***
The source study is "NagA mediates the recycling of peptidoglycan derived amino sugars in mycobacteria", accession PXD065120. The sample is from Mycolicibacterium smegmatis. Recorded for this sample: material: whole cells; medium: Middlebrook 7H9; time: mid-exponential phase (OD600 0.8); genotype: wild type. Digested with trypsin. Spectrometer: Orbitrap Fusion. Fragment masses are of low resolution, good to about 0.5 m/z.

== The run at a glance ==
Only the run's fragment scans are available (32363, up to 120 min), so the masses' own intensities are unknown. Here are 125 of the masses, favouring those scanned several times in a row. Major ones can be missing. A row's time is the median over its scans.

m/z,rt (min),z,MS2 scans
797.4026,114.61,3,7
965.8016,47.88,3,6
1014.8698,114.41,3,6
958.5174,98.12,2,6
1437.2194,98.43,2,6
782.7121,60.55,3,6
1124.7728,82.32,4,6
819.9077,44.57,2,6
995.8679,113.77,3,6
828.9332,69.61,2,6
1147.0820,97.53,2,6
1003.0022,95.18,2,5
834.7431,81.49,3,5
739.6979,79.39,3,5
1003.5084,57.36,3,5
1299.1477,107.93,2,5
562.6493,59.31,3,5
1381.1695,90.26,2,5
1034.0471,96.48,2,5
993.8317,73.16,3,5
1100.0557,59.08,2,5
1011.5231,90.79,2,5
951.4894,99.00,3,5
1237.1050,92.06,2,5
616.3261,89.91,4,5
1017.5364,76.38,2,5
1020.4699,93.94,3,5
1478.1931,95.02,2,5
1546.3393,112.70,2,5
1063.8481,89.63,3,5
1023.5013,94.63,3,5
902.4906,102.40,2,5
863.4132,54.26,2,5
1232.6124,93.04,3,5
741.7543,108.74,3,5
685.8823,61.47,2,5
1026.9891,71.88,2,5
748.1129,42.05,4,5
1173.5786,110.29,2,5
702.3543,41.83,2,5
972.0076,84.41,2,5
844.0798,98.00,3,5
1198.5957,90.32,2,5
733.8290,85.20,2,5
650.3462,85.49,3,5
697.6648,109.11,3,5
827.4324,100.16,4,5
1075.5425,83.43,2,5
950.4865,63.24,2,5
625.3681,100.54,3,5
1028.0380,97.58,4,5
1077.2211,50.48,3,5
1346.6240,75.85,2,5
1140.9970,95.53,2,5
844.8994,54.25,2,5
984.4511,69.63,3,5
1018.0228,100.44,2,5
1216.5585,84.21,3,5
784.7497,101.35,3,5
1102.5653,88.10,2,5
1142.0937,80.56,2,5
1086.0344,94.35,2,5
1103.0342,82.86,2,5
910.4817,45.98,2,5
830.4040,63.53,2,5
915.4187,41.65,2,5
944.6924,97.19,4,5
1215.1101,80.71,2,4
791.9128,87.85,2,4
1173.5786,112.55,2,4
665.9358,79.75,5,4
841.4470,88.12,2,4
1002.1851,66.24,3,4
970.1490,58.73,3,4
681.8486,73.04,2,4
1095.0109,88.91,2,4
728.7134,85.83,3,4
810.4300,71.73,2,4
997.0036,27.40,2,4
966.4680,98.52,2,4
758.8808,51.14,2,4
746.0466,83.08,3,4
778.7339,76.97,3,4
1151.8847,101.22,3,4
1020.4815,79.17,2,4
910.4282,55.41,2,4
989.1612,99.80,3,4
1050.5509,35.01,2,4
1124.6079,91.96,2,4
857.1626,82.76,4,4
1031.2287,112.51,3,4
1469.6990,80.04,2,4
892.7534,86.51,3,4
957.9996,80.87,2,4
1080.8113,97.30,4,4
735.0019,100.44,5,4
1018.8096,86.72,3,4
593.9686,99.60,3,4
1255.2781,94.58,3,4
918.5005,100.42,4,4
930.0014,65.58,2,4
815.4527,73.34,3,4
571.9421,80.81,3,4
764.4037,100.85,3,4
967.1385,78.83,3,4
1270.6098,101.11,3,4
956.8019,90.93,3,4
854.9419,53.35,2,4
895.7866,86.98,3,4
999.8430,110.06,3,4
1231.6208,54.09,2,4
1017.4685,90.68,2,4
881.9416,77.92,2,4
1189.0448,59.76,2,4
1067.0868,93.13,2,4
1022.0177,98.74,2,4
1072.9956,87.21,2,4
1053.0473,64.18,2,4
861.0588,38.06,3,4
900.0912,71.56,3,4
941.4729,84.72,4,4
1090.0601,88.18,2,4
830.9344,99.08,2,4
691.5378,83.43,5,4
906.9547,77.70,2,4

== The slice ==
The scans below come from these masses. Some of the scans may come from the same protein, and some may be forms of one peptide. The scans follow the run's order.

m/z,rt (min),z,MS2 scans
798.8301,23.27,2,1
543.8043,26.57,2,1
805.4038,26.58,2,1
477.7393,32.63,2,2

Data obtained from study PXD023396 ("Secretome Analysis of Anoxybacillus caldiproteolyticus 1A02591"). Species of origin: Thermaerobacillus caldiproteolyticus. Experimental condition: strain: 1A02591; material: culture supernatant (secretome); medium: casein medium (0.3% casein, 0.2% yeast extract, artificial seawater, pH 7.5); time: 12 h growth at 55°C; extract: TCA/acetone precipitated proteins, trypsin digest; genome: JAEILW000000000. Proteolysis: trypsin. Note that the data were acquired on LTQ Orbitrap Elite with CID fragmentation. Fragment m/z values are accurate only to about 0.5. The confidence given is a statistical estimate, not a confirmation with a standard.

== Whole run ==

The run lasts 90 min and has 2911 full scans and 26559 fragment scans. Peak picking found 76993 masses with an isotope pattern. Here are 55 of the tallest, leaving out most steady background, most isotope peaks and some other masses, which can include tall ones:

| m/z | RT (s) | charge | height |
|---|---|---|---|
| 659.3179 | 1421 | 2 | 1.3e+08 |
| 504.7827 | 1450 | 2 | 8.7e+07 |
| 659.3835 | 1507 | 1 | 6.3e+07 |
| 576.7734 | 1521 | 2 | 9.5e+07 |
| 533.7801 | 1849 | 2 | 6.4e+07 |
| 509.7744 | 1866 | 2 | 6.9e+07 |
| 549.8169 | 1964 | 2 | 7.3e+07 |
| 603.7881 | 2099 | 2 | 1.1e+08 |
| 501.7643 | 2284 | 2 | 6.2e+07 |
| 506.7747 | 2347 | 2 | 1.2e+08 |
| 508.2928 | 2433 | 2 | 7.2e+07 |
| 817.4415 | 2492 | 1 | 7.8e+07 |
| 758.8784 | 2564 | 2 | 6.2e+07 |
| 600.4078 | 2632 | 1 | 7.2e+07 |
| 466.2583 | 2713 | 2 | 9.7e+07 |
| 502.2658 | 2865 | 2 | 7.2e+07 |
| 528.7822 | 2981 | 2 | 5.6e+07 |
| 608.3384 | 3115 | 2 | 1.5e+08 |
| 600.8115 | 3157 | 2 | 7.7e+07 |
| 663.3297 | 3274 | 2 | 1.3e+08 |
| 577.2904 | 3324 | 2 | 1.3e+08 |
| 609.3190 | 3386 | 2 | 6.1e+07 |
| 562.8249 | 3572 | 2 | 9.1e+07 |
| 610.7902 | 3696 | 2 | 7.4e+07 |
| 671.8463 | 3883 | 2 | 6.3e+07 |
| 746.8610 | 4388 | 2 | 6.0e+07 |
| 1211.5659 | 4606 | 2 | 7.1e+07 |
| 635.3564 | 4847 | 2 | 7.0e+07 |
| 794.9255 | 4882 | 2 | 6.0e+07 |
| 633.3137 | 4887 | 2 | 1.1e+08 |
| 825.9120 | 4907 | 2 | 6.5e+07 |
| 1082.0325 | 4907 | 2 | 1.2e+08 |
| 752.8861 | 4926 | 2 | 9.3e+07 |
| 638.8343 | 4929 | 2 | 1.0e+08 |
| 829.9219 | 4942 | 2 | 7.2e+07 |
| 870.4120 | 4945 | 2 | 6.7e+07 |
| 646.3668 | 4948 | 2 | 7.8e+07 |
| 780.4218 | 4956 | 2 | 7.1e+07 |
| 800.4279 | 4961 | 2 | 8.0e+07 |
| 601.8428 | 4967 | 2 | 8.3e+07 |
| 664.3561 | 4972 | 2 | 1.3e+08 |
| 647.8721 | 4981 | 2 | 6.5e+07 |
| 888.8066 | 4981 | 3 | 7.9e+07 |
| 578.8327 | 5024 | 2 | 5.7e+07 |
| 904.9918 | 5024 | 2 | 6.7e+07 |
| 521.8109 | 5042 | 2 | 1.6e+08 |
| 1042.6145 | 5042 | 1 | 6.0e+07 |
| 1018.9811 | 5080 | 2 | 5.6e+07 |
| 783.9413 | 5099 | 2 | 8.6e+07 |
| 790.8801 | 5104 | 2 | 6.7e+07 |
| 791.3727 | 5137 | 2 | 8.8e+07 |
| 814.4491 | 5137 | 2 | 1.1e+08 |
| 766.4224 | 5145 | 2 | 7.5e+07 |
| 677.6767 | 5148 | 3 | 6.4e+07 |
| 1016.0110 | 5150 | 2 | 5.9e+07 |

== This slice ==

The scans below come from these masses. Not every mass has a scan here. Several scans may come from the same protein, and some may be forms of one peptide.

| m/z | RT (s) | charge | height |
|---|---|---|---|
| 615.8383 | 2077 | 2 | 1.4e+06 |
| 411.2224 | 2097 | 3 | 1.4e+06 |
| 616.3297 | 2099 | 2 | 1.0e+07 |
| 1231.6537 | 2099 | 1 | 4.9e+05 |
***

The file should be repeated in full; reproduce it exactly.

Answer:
The source study is "NagA mediates the recycling of peptidoglycan derived amino sugars in mycobacteria", accession PXD065120. The sample is from Mycolicibacterium smegmatis. Recorded for this sample: material: whole cells; medium: Middlebrook 7H9; time: mid-exponential phase (OD600 0.8); genotype: wild type. Digested with trypsin. Spectrometer: Orbitrap Fusion. Fragment masses are of low resolution, good to about 0.5 m/z.

== The run at a glance ==
Only the run's fragment scans are available (32363, up to 120 min), so the masses' own intensities are unknown. Here are 125 of the masses, favouring those scanned several times in a row. Major ones can be missing. A row's time is the median over its scans.

m/z,rt (min),z,MS2 scans
797.4026,114.61,3,7
965.8016,47.88,3,6
1014.8698,114.41,3,6
958.5174,98.12,2,6
1437.2194,98.43,2,6
782.7121,60.55,3,6
1124.7728,82.32,4,6
819.9077,44.57,2,6
995.8679,113.77,3,6
828.9332,69.61,2,6
1147.0820,97.53,2,6
1003.0022,95.18,2,5
834.7431,81.49,3,5
739.6979,79.39,3,5
1003.5084,57.36,3,5
1299.1477,107.93,2,5
562.6493,59.31,3,5
1381.1695,90.26,2,5
1034.0471,96.48,2,5
993.8317,73.16,3,5
1100.0557,59.08,2,5
1011.5231,90.79,2,5
951.4894,99.00,3,5
1237.1050,92.06,2,5
616.3261,89.91,4,5
1017.5364,76.38,2,5
1020.4699,93.94,3,5
1478.1931,95.02,2,5
1546.3393,112.70,2,5
1063.8481,89.63,3,5
1023.5013,94.63,3,5
902.4906,102.40,2,5
863.4132,54.26,2,5
1232.6124,93.04,3,5
741.7543,108.74,3,5
685.8823,61.47,2,5
1026.9891,71.88,2,5
748.1129,42.05,4,5
1173.5786,110.29,2,5
702.3543,41.83,2,5
972.0076,84.41,2,5
844.0798,98.00,3,5
1198.5957,90.32,2,5
733.8290,85.20,2,5
650.3462,85.49,3,5
697.6648,109.11,3,5
827.4324,100.16,4,5
1075.5425,83.43,2,5
950.4865,63.24,2,5
625.3681,100.54,3,5
1028.0380,97.58,4,5
1077.2211,50.48,3,5
1346.6240,75.85,2,5
1140.9970,95.53,2,5
844.8994,54.25,2,5
984.4511,69.63,3,5
1018.0228,100.44,2,5
1216.5585,84.21,3,5
784.7497,101.35,3,5
1102.5653,88.10,2,5
1142.0937,80.56,2,5
1086.0344,94.35,2,5
1103.0342,82.86,2,5
910.4817,45.98,2,5
830.4040,63.53,2,5
915.4187,41.65,2,5
944.6924,97.19,4,5
1215.1101,80.71,2,4
791.9128,87.85,2,4
1173.5786,112.55,2,4
665.9358,79.75,5,4
841.4470,88.12,2,4
1002.1851,66.24,3,4
970.1490,58.73,3,4
681.8486,73.04,2,4
1095.0109,88.91,2,4
728.7134,85.83,3,4
810.4300,71.73,2,4
997.0036,27.40,2,4
966.4680,98.52,2,4
758.8808,51.14,2,4
746.0466,83.08,3,4
778.7339,76.97,3,4
1151.8847,101.22,3,4
1020.4815,79.17,2,4
910.4282,55.41,2,4
989.1612,99.80,3,4
1050.5509,35.01,2,4
1124.6079,91.96,2,4
857.1626,82.76,4,4
1031.2287,112.51,3,4
1469.6990,80.04,2,4
892.7534,86.51,3,4
957.9996,80.87,2,4
1080.8113,97.30,4,4
735.0019,100.44,5,4
1018.8096,86.72,3,4
593.9686,99.60,3,4
1255.2781,94.58,3,4
918.5005,100.42,4,4
930.0014,65.58,2,4
815.4527,73.34,3,4
571.9421,80.81,3,4
764.4037,100.85,3,4
967.1385,78.83,3,4
1270.6098,101.11,3,4
956.8019,90.93,3,4
854.9419,53.35,2,4
895.7866,86.98,3,4
999.8430,110.06,3,4
1231.6208,54.09,2,4
1017.4685,90.68,2,4
881.9416,77.92,2,4
1189.0448,59.76,2,4
1067.0868,93.13,2,4
1022.0177,98.74,2,4
1072.9956,87.21,2,4
1053.0473,64.18,2,4
861.0588,38.06,3,4
900.0912,71.56,3,4
941.4729,84.72,4,4
1090.0601,88.18,2,4
830.9344,99.08,2,4
691.5378,83.43,5,4
906.9547,77.70,2,4

== The slice ==
The scans below come from these masses. Some of the scans may come from the same protein, and some may be forms of one peptide. The scans follow the run's order.

m/z,rt (min),z,MS2 scans
798.8301,23.27,2,1
543.8043,26.57,2,1
805.4038,26.58,2,1
477.7393,32.63,2,2

Data obtained from study PXD023396 ("Secretome Analysis of Anoxybacillus caldiproteolyticus 1A02591"). Species of origin: Thermaerobacillus caldiproteolyticus. Experimental condition: strain: 1A02591; material: culture supernatant (secretome); medium: casein medium (0.3% casein, 0.2% yeast extract, artificial seawater, pH 7.5); time: 12 h growth at 55°C; extract: TCA/acetone precipitated proteins, trypsin digest; genome: JAEILW000000000. Proteolysis: trypsin. Note that the data were acquired on LTQ Orbitrap Elite with CID fragmentation. Fragment m/z values are accurate only to about 0.5. The confidence given is a statistical estimate, not a confirmation with a standard.

== Whole run ==

The run lasts 90 min and has 2911 full scans and 26559 fragment scans. Peak picking found 76993 masses with an isotope pattern. Here are 55 of the tallest, leaving out most steady background, most isotope peaks and some other masses, which can include tall ones:

| m/z | RT (s) | charge | height |
|---|---|---|---|
| 659.3179 | 1421 | 2 | 1.3e+08 |
| 504.7827 | 1450 | 2 | 8.7e+07 |
| 659.3835 | 1507 | 1 | 6.3e+07 |
| 576.7734 | 1521 | 2 | 9.5e+07 |
| 533.7801 | 1849 | 2 | 6.4e+07 |
| 509.7744 | 1866 | 2 | 6.9e+07 |
| 549.8169 | 1964 | 2 | 7.3e+07 |
| 603.7881 | 2099 | 2 | 1.1e+08 |
| 501.7643 | 2284 | 2 | 6.2e+07 |
| 506.7747 | 2347 | 2 | 1.2e+08 |
| 508.2928 | 2433 | 2 | 7.2e+07 |
| 817.4415 | 2492 | 1 | 7.8e+07 |
| 758.8784 | 2564 | 2 | 6.2e+07 |
| 600.4078 | 2632 | 1 | 7.2e+07 |
| 466.2583 | 2713 | 2 | 9.7e+07 |
| 502.2658 | 2865 | 2 | 7.2e+07 |
| 528.7822 | 2981 | 2 | 5.6e+07 |
| 608.3384 | 3115 | 2 | 1.5e+08 |
| 600.8115 | 3157 | 2 | 7.7e+07 |
| 663.3297 | 3274 | 2 | 1.3e+08 |
| 577.2904 | 3324 | 2 | 1.3e+08 |
| 609.3190 | 3386 | 2 | 6.1e+07 |
| 562.8249 | 3572 | 2 | 9.1e+07 |
| 610.7902 | 3696 | 2 | 7.4e+07 |
| 671.8463 | 3883 | 2 | 6.3e+07 |
| 746.8610 | 4388 | 2 | 6.0e+07 |
| 1211.5659 | 4606 | 2 | 7.1e+07 |
| 635.3564 | 4847 | 2 | 7.0e+07 |
| 794.9255 | 4882 | 2 | 6.0e+07 |
| 633.3137 | 4887 | 2 | 1.1e+08 |
| 825.9120 | 4907 | 2 | 6.5e+07 |
| 1082.0325 | 4907 | 2 | 1.2e+08 |
| 752.8861 | 4926 | 2 | 9.3e+07 |
| 638.8343 | 4929 | 2 | 1.0e+08 |
| 829.9219 | 4942 | 2 | 7.2e+07 |
| 870.4120 | 4945 | 2 | 6.7e+07 |
| 646.3668 | 4948 | 2 | 7.8e+07 |
| 780.4218 | 4956 | 2 | 7.1e+07 |
| 800.4279 | 4961 | 2 | 8.0e+07 |
| 601.8428 | 4967 | 2 | 8.3e+07 |
| 664.3561 | 4972 | 2 | 1.3e+08 |
| 647.8721 | 4981 | 2 | 6.5e+07 |
| 888.8066 | 4981 | 3 | 7.9e+07 |
| 578.8327 | 5024 | 2 | 5.7e+07 |
| 904.9918 | 5024 | 2 | 6.7e+07 |
| 521.8109 | 5042 | 2 | 1.6e+08 |
| 1042.6145 | 5042 | 1 | 6.0e+07 |
| 1018.9811 | 5080 | 2 | 5.6e+07 |
| 783.9413 | 5099 | 2 | 8.6e+07 |
| 790.8801 | 5104 | 2 | 6.7e+07 |
| 791.3727 | 5137 | 2 | 8.8e+07 |
| 814.4491 | 5137 | 2 | 1.1e+08 |
| 766.4224 | 5145 | 2 | 7.5e+07 |
| 677.6767 | 5148 | 3 | 6.4e+07 |
| 1016.0110 | 5150 | 2 | 5.9e+07 |

== This slice ==

The scans below come from these masses. Not every mass has a scan here. Several scans may come from the same protein, and some may be forms of one peptide.

| m/z | RT (s) | charge | height |
|---|---|---|---|
| 615.8383 | 2077 | 2 | 1.4e+06 |
| 411.2224 | 2097 | 3 | 1.4e+06 |
| 616.3297 | 2099 | 2 | 1.0e+07 |
| 1231.6537 | 2099 | 1 | 4.9e+05 |